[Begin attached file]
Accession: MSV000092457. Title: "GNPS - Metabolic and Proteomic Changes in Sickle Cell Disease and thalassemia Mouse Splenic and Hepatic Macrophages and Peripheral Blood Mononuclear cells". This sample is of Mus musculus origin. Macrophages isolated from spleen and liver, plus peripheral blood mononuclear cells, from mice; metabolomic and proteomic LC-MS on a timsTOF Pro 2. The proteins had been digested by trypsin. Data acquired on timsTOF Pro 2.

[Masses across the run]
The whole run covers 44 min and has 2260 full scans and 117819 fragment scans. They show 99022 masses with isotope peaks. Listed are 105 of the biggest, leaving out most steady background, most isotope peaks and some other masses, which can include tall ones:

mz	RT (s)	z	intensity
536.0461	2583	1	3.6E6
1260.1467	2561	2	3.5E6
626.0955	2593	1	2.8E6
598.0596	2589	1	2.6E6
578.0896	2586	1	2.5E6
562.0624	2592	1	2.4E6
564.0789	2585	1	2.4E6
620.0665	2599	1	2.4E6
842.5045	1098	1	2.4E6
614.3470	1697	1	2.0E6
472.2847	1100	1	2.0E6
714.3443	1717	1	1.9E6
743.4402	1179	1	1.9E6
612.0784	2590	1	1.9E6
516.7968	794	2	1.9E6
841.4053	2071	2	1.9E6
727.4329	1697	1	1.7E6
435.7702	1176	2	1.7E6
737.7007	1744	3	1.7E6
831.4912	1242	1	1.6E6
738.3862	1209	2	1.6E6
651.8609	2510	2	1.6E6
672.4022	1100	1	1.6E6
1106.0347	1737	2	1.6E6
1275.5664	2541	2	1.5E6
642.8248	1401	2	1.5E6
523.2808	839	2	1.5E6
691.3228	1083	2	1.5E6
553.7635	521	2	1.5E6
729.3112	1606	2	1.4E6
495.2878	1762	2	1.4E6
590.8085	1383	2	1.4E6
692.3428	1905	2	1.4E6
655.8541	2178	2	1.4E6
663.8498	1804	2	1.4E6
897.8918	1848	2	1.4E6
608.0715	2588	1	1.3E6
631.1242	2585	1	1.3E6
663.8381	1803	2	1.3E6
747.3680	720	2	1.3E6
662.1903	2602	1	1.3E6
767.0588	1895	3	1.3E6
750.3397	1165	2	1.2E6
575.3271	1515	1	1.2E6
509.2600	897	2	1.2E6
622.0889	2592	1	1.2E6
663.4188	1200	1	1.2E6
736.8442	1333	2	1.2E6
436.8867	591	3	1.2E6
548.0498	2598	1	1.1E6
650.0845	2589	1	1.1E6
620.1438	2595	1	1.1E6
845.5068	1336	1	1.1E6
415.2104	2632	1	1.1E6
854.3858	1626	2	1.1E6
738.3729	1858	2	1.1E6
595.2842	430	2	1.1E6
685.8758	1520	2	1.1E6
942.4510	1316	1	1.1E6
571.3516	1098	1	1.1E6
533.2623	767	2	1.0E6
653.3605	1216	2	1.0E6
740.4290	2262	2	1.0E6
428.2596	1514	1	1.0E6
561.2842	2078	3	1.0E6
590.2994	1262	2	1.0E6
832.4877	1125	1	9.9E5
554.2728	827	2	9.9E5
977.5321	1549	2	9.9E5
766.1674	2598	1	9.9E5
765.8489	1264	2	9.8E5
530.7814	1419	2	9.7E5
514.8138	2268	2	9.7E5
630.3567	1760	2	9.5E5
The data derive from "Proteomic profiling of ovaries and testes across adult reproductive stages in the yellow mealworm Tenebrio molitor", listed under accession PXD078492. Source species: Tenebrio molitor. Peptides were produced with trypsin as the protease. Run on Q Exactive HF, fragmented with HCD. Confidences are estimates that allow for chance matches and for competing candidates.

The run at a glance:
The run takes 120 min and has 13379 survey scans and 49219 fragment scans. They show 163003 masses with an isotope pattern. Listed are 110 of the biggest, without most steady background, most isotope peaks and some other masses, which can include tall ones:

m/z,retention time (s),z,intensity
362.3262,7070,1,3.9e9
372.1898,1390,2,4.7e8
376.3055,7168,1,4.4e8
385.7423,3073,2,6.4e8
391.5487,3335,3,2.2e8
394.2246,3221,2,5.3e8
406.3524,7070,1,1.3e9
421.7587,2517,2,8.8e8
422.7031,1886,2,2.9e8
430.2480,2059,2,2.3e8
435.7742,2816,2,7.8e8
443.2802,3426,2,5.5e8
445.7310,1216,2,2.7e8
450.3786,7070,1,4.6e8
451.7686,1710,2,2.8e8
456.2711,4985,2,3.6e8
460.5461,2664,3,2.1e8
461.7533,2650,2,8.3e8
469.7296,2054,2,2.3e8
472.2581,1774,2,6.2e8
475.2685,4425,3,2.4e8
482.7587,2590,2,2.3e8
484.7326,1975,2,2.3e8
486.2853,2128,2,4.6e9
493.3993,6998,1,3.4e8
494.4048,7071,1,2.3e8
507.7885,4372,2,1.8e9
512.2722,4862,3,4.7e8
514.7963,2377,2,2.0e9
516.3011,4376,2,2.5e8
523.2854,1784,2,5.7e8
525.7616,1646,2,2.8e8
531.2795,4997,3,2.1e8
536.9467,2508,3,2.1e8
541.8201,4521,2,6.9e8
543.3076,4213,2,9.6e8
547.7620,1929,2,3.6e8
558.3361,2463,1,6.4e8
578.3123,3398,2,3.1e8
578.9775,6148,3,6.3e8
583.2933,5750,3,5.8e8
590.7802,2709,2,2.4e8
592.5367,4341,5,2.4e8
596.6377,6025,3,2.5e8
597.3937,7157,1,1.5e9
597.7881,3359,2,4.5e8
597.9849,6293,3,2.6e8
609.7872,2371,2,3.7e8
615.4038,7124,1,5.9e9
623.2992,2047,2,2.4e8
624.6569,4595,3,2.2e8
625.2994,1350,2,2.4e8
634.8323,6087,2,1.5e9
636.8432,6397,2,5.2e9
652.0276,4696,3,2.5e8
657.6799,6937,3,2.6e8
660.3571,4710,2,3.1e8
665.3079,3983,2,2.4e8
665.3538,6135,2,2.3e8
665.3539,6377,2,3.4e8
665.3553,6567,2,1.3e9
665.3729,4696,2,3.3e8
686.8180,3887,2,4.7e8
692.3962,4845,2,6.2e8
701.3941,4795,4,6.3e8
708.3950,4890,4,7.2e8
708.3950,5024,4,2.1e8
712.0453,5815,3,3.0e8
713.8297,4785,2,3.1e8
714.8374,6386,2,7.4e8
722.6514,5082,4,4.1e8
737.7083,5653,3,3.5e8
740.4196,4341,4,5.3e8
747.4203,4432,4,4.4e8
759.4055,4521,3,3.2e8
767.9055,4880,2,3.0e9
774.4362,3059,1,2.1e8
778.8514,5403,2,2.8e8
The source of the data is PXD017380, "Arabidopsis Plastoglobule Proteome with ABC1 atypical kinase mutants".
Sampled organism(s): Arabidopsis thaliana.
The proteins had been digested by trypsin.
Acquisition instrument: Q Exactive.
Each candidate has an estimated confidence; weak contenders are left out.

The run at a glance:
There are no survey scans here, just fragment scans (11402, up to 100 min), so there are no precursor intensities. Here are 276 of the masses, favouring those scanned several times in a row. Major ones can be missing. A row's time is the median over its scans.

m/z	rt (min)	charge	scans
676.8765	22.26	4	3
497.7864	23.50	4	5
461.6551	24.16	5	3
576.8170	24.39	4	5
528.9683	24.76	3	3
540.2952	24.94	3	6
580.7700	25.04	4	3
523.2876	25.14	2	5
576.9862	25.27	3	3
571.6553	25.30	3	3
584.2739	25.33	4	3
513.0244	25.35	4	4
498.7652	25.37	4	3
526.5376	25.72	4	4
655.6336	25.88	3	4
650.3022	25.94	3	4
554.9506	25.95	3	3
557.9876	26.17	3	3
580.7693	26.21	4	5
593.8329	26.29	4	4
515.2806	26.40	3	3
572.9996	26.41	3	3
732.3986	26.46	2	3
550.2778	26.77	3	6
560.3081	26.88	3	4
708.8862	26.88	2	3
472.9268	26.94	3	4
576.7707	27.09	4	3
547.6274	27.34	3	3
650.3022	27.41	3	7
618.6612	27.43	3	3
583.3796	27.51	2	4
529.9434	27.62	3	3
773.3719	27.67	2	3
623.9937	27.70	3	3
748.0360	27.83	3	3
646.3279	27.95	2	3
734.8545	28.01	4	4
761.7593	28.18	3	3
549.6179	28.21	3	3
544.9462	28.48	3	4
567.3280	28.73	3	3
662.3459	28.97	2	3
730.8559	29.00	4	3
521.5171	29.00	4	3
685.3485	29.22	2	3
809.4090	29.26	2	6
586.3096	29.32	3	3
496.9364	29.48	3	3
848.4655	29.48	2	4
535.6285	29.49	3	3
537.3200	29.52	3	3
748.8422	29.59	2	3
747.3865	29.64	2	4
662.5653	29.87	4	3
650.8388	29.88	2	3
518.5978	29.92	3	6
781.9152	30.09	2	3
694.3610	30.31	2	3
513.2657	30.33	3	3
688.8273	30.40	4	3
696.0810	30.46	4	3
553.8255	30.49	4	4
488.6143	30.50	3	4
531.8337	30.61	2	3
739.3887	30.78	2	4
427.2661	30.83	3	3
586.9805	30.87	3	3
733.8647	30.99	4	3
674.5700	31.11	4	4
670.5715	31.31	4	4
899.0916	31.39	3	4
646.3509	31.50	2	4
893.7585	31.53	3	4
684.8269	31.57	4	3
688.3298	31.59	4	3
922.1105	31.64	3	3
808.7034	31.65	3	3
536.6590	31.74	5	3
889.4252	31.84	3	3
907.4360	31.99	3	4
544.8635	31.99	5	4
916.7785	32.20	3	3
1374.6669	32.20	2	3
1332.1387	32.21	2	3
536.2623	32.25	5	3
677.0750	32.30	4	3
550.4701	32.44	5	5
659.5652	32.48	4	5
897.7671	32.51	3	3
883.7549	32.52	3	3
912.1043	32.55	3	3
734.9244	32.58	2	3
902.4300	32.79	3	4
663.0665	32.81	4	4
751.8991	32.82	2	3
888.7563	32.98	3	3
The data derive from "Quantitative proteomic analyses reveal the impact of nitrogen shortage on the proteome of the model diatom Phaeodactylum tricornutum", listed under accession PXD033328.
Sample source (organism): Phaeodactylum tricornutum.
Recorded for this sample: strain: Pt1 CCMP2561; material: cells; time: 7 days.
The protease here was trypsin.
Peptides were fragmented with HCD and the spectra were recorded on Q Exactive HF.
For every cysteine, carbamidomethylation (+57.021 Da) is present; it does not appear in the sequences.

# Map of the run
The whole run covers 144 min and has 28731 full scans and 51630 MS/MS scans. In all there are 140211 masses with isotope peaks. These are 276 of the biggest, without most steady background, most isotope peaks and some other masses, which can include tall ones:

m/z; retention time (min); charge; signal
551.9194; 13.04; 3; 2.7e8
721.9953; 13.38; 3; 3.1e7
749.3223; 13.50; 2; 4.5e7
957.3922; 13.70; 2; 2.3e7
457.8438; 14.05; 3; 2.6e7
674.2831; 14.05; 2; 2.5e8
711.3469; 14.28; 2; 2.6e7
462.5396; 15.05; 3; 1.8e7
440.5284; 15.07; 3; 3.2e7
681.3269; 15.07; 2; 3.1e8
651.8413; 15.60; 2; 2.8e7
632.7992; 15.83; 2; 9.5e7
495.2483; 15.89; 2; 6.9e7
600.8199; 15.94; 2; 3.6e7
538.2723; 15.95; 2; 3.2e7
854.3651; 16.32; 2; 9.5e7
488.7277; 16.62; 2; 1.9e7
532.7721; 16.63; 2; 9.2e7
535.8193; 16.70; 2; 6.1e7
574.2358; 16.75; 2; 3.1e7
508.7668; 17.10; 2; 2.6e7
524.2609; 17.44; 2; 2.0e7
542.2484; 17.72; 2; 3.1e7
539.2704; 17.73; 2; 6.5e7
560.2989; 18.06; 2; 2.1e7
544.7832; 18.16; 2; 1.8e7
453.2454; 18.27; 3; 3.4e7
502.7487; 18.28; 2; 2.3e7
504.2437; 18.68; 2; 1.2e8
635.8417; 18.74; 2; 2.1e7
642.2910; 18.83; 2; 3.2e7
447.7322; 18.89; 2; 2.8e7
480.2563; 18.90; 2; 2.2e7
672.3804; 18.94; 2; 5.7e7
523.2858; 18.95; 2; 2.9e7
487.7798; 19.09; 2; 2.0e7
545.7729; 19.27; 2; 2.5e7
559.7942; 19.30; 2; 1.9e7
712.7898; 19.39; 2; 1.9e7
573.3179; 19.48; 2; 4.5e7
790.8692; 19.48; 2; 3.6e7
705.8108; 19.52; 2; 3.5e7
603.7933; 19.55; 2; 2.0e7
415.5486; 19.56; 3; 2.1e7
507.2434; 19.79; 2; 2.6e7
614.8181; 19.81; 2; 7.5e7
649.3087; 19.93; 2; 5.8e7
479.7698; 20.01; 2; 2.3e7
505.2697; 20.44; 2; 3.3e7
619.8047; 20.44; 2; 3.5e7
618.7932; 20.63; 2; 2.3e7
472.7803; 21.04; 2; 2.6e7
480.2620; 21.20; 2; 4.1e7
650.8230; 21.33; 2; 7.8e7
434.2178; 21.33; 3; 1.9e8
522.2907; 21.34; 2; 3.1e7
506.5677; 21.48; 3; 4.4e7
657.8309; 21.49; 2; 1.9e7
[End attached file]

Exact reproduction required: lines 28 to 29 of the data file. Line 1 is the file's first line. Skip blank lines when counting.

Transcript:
1106.0347	1737	2	1.6E6
1275.5664	2541	2	1.5E6